It’s boring, this choice. Banal. Bordering on a surrender to the melodramatic. And it fashions an causal narrative thread that to me feels unnecessary and even intrusive.

Similarly, the film transforms Charlotte Melville into a sort of character-ex-machina. She’s presented as both a narrative fairy prone to spitting out key information at random (particularly during sex, which is something) and, bizarrely, into Royal’s former mistress and the wife of his apparent heir.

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Again, the effect of this change is to introduce a line of narrative continuity and causality where, for my money, none is needed. In the novel, Charlotte and Royal have nothing to do with one another. There is no suggestion that they’ve ever met, much less had sex and conceived a child. Rewriting Charlotte as Royal’s mistress means that There’s A Reason that she’s in the high-rise, A Reason why she and her son Toby survive the events of the film and end up on the 40th floor–A Reason that has nothing to do with her grit, her organization of the parents in the building into a unified force, her determination to protect Toby. While the introduction of Munrow gives Laing an agency he doesn’t have in the novel, making Toby into Royal’s son effectively erases Charlotte’s agency that’s central to her character in the novel.

Admittedly (and herein lies the rub), much of that agency is suggested in the book, rather than shown; like many of the other female characters (who outlast and outlive most of the male characters, including Wilder and Royal), Charlotte is in focus in the novel only when she’s of interest to, or intersecting with, the three male protagonists. Given some of the other changes made to female characters (particularly the erasure of Anne, Laing’s sister, and the combination of her character with that of Wilder’s wife, Helen), I can’t help but wonder if the alterations to Charlotte here were designed to make her overtly significant to the narrative in a way that she is not in the book. Not a bad idea, and indeed one that makes sense given the super-Freudian dick-centeredness of Ballard’s novel. But I’d like to think that there are ways of doing that which do not involve making her anyone’s babymama.

Overall, these choices, for me, burn a path of narrative causality and connection that’s unnecessary. Indeed, it removes some of the central horror of the novel, horror that’s born of the randomness of the high-rise, of the ways in which people will act and destroy and undermine each other for no goddamn good reason at all: simply because they want to and because they can.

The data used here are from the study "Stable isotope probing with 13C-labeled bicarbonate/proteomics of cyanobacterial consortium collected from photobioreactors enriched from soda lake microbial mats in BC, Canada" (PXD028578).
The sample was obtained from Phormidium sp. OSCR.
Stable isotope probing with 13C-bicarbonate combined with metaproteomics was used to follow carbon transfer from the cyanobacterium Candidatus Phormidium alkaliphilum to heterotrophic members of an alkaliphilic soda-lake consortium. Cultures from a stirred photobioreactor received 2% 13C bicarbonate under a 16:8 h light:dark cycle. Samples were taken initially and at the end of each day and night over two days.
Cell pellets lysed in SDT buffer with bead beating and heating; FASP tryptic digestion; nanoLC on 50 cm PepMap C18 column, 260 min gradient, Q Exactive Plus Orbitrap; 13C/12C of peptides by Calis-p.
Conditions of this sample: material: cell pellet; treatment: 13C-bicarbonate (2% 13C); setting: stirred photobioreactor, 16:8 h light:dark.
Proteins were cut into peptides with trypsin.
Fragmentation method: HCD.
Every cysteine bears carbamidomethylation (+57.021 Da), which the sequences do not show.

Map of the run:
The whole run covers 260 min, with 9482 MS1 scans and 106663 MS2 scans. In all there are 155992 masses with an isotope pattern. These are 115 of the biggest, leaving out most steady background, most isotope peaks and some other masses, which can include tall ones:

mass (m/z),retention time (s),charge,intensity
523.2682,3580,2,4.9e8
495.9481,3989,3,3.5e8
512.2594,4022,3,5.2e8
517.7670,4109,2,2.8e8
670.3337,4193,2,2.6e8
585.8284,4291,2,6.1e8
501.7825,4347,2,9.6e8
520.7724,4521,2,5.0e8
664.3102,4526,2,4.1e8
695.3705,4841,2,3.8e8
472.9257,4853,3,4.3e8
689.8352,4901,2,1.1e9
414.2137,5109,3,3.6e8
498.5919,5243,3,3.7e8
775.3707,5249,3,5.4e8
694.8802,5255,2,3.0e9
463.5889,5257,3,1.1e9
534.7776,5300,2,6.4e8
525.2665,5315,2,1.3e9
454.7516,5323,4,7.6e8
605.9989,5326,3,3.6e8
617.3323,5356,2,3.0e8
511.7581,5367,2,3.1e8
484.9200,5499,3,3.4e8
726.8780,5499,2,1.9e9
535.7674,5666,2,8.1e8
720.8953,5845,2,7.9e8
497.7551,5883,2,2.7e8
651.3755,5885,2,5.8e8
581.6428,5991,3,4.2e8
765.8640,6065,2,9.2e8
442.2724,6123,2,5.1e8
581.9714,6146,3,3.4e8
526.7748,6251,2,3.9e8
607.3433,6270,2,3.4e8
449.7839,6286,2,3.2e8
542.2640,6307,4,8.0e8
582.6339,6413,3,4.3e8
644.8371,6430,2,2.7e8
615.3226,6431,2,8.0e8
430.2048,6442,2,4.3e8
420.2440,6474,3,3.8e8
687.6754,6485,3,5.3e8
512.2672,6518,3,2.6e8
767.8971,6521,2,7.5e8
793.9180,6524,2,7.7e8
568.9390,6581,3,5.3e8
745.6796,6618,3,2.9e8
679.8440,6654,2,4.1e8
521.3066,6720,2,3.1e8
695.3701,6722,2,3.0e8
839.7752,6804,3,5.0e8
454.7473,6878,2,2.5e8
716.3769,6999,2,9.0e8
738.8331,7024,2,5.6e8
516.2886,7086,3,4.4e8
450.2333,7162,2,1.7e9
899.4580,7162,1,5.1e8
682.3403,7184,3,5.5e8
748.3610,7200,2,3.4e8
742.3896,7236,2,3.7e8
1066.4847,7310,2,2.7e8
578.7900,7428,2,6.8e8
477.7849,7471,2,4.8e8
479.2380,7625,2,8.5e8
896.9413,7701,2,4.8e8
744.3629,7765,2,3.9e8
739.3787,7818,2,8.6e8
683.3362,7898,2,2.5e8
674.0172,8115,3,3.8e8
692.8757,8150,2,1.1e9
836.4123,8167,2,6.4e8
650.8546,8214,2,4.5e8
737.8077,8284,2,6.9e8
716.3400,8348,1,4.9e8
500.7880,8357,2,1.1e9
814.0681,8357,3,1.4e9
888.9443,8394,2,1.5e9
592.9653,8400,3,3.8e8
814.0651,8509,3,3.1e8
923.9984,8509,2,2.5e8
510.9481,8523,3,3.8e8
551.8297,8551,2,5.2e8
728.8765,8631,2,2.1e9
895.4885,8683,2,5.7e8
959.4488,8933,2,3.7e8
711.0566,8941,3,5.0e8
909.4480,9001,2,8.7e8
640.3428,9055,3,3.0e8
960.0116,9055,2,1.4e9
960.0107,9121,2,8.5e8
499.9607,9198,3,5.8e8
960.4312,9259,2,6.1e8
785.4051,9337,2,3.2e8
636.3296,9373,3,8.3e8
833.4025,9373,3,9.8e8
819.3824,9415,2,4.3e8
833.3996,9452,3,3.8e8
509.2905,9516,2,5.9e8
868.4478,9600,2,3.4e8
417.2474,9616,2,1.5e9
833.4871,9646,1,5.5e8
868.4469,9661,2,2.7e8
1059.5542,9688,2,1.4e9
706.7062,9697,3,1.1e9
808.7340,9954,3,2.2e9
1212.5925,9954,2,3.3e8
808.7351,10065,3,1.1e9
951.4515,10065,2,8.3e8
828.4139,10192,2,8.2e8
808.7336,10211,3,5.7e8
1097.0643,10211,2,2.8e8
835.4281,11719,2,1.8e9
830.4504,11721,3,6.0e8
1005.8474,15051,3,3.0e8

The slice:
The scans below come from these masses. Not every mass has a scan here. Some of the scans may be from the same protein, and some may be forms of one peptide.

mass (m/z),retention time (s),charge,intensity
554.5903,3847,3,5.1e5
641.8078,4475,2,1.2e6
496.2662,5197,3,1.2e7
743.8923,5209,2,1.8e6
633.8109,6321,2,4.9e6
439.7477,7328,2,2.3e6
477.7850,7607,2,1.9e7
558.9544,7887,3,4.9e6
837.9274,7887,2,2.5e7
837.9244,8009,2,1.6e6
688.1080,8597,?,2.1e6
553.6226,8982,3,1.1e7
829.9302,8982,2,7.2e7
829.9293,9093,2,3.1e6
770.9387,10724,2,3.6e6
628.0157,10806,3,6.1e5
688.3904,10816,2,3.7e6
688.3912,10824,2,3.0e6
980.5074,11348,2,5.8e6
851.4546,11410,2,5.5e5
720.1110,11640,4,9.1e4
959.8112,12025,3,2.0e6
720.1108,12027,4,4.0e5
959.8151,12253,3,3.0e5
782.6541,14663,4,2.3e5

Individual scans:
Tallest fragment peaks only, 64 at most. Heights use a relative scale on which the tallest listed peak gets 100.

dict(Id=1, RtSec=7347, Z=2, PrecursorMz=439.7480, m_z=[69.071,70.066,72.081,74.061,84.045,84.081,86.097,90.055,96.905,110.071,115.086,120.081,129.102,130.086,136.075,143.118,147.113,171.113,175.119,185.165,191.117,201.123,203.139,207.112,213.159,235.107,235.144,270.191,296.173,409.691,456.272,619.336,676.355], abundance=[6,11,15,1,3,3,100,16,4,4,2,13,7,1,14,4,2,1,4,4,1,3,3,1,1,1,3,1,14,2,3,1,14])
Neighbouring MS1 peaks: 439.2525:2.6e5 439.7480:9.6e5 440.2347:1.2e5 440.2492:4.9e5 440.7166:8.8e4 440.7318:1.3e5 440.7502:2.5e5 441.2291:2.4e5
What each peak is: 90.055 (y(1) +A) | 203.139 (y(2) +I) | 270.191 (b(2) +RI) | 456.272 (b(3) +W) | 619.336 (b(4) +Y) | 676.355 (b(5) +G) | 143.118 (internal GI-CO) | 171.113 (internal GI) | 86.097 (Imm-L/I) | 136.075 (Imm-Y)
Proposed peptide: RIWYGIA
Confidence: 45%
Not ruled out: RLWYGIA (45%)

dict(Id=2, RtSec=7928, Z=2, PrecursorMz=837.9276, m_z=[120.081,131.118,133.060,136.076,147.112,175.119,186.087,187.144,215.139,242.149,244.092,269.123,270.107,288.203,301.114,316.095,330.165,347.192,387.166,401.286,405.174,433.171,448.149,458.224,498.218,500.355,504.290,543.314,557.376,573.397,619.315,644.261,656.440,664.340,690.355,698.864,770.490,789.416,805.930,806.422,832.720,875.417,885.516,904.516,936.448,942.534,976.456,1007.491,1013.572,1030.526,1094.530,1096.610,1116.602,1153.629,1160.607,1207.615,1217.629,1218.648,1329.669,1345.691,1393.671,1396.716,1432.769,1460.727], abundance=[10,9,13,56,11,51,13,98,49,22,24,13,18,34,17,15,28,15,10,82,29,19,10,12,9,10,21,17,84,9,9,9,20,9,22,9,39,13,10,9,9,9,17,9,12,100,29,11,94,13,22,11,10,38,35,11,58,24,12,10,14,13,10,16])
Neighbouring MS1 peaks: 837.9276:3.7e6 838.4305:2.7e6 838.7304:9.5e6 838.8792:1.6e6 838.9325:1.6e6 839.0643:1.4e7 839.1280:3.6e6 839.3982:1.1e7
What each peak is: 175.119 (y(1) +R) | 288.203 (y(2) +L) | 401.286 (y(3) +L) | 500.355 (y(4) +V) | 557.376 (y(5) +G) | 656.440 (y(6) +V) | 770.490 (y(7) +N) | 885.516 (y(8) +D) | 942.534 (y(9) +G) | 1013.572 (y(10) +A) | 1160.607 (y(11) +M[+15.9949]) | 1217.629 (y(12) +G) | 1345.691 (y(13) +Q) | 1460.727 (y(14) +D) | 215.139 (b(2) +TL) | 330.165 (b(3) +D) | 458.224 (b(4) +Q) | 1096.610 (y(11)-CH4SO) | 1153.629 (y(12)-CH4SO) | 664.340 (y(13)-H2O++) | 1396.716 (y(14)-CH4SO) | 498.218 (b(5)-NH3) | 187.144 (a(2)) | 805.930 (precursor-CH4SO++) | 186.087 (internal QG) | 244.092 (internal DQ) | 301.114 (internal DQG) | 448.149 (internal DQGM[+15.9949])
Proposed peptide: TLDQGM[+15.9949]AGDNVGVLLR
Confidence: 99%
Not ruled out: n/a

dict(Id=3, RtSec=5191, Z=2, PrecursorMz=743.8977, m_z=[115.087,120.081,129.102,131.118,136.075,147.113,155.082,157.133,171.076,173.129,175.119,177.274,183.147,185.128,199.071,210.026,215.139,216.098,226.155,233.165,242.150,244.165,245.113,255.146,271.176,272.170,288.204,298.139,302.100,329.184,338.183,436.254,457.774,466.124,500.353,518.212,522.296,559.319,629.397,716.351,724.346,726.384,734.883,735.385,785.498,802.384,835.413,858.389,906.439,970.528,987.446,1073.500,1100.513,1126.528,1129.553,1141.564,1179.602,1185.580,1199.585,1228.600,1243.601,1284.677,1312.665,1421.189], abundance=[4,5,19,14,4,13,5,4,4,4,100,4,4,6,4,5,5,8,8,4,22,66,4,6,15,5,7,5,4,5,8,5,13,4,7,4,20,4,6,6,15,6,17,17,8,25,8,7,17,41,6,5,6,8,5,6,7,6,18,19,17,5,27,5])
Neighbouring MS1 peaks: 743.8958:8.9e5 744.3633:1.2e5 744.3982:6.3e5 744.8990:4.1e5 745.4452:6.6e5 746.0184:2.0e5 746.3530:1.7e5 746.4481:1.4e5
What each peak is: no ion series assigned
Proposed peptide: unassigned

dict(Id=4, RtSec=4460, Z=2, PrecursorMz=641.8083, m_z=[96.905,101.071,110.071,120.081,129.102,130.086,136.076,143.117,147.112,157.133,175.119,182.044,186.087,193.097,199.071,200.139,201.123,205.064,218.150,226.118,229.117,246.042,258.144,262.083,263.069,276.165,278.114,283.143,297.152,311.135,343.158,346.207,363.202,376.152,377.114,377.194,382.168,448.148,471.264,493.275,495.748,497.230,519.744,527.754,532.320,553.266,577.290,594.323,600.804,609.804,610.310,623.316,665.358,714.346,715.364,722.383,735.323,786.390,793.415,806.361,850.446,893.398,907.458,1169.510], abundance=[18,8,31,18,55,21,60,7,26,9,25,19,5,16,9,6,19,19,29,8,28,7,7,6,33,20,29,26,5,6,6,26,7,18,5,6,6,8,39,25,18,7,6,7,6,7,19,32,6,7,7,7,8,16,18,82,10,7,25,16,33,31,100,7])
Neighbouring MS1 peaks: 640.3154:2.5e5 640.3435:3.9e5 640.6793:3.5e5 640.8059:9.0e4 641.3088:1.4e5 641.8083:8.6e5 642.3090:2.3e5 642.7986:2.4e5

That said, there’s a reason that Ballard’s book was considered “unfilmable” for much of the past 40 years. It’s an interior monologue, one driven by the three male protagonists, yes, but one that enraptures and captures all the tenants of the high-rise as well. How the hell do you transfer that to the screen?

Well. Despite my complaints, I’m very glad that Wheately and co. gave it a try.

All of that said: would I recommend watching High-Rise? Yes, with a few caveats.

On the plus side, the acting. For example, Luke Evans, who plays Wilder, is absolutely superb. This is his movie, over, under, and through.


Despite the weird narrative neutering of Charlotte Melville, Sienna Miller is excellent in the role. And Tom Hiddleston’s Laing is quite good, too, particularly during the sequence when Laing finds himself increasingly anxious about leaving the building. The film also looks gorgeous, especially at its most profane. It’s never dull to watch.

Now, the caveats:

First, there is graphic depiction of sexual assault–not the rape itself, but the beating that presages it. There’s no question what’s about to happen, and we’re shown the horror as the female character realizes that she’s about to be assaulted. While this is something that happens in the novel, it’s far more graphically depicted here. There is also a suggestion of violence against animals, though, oddly, far less than actually occurs in the book. (Interesting that the filmmakers thought we could handle seeing one and not the other. Hmm.) Finally, there’s some body horror, especially in the first 10 minutes when Laing is giving a medical lecture that involves peeling a corpse’s face off. It’s not subtle.

Better yet, though: read Ballard’s book. Or listen to Tom Hiddelston’s amazing audiobook version. And then come back and argue with me about this terrible, brutal, beautiful text.

2 thoughts on “Eating the Dog: Reflecting on Wheately’s High-Rise

  1. Sydney

    Hi there, just wanted to say I really enjoyed this review! I saw High Rise recently having not read the book and I was really quite uncertain on how I felt about it; this review definitely helped me better understand my thoughts.

  2. Excellent analysis – it has been years since I read the novel, and to be honest I didn’t notice some of the changes, which as you point out can be significant. Ballard’s ‘heroes’ shouldn’t need a motive, and indeed what drives them is usually a mystery.
    But as you also point out, it’s hard to ‘show’ things which are embedded/suggested in the prose!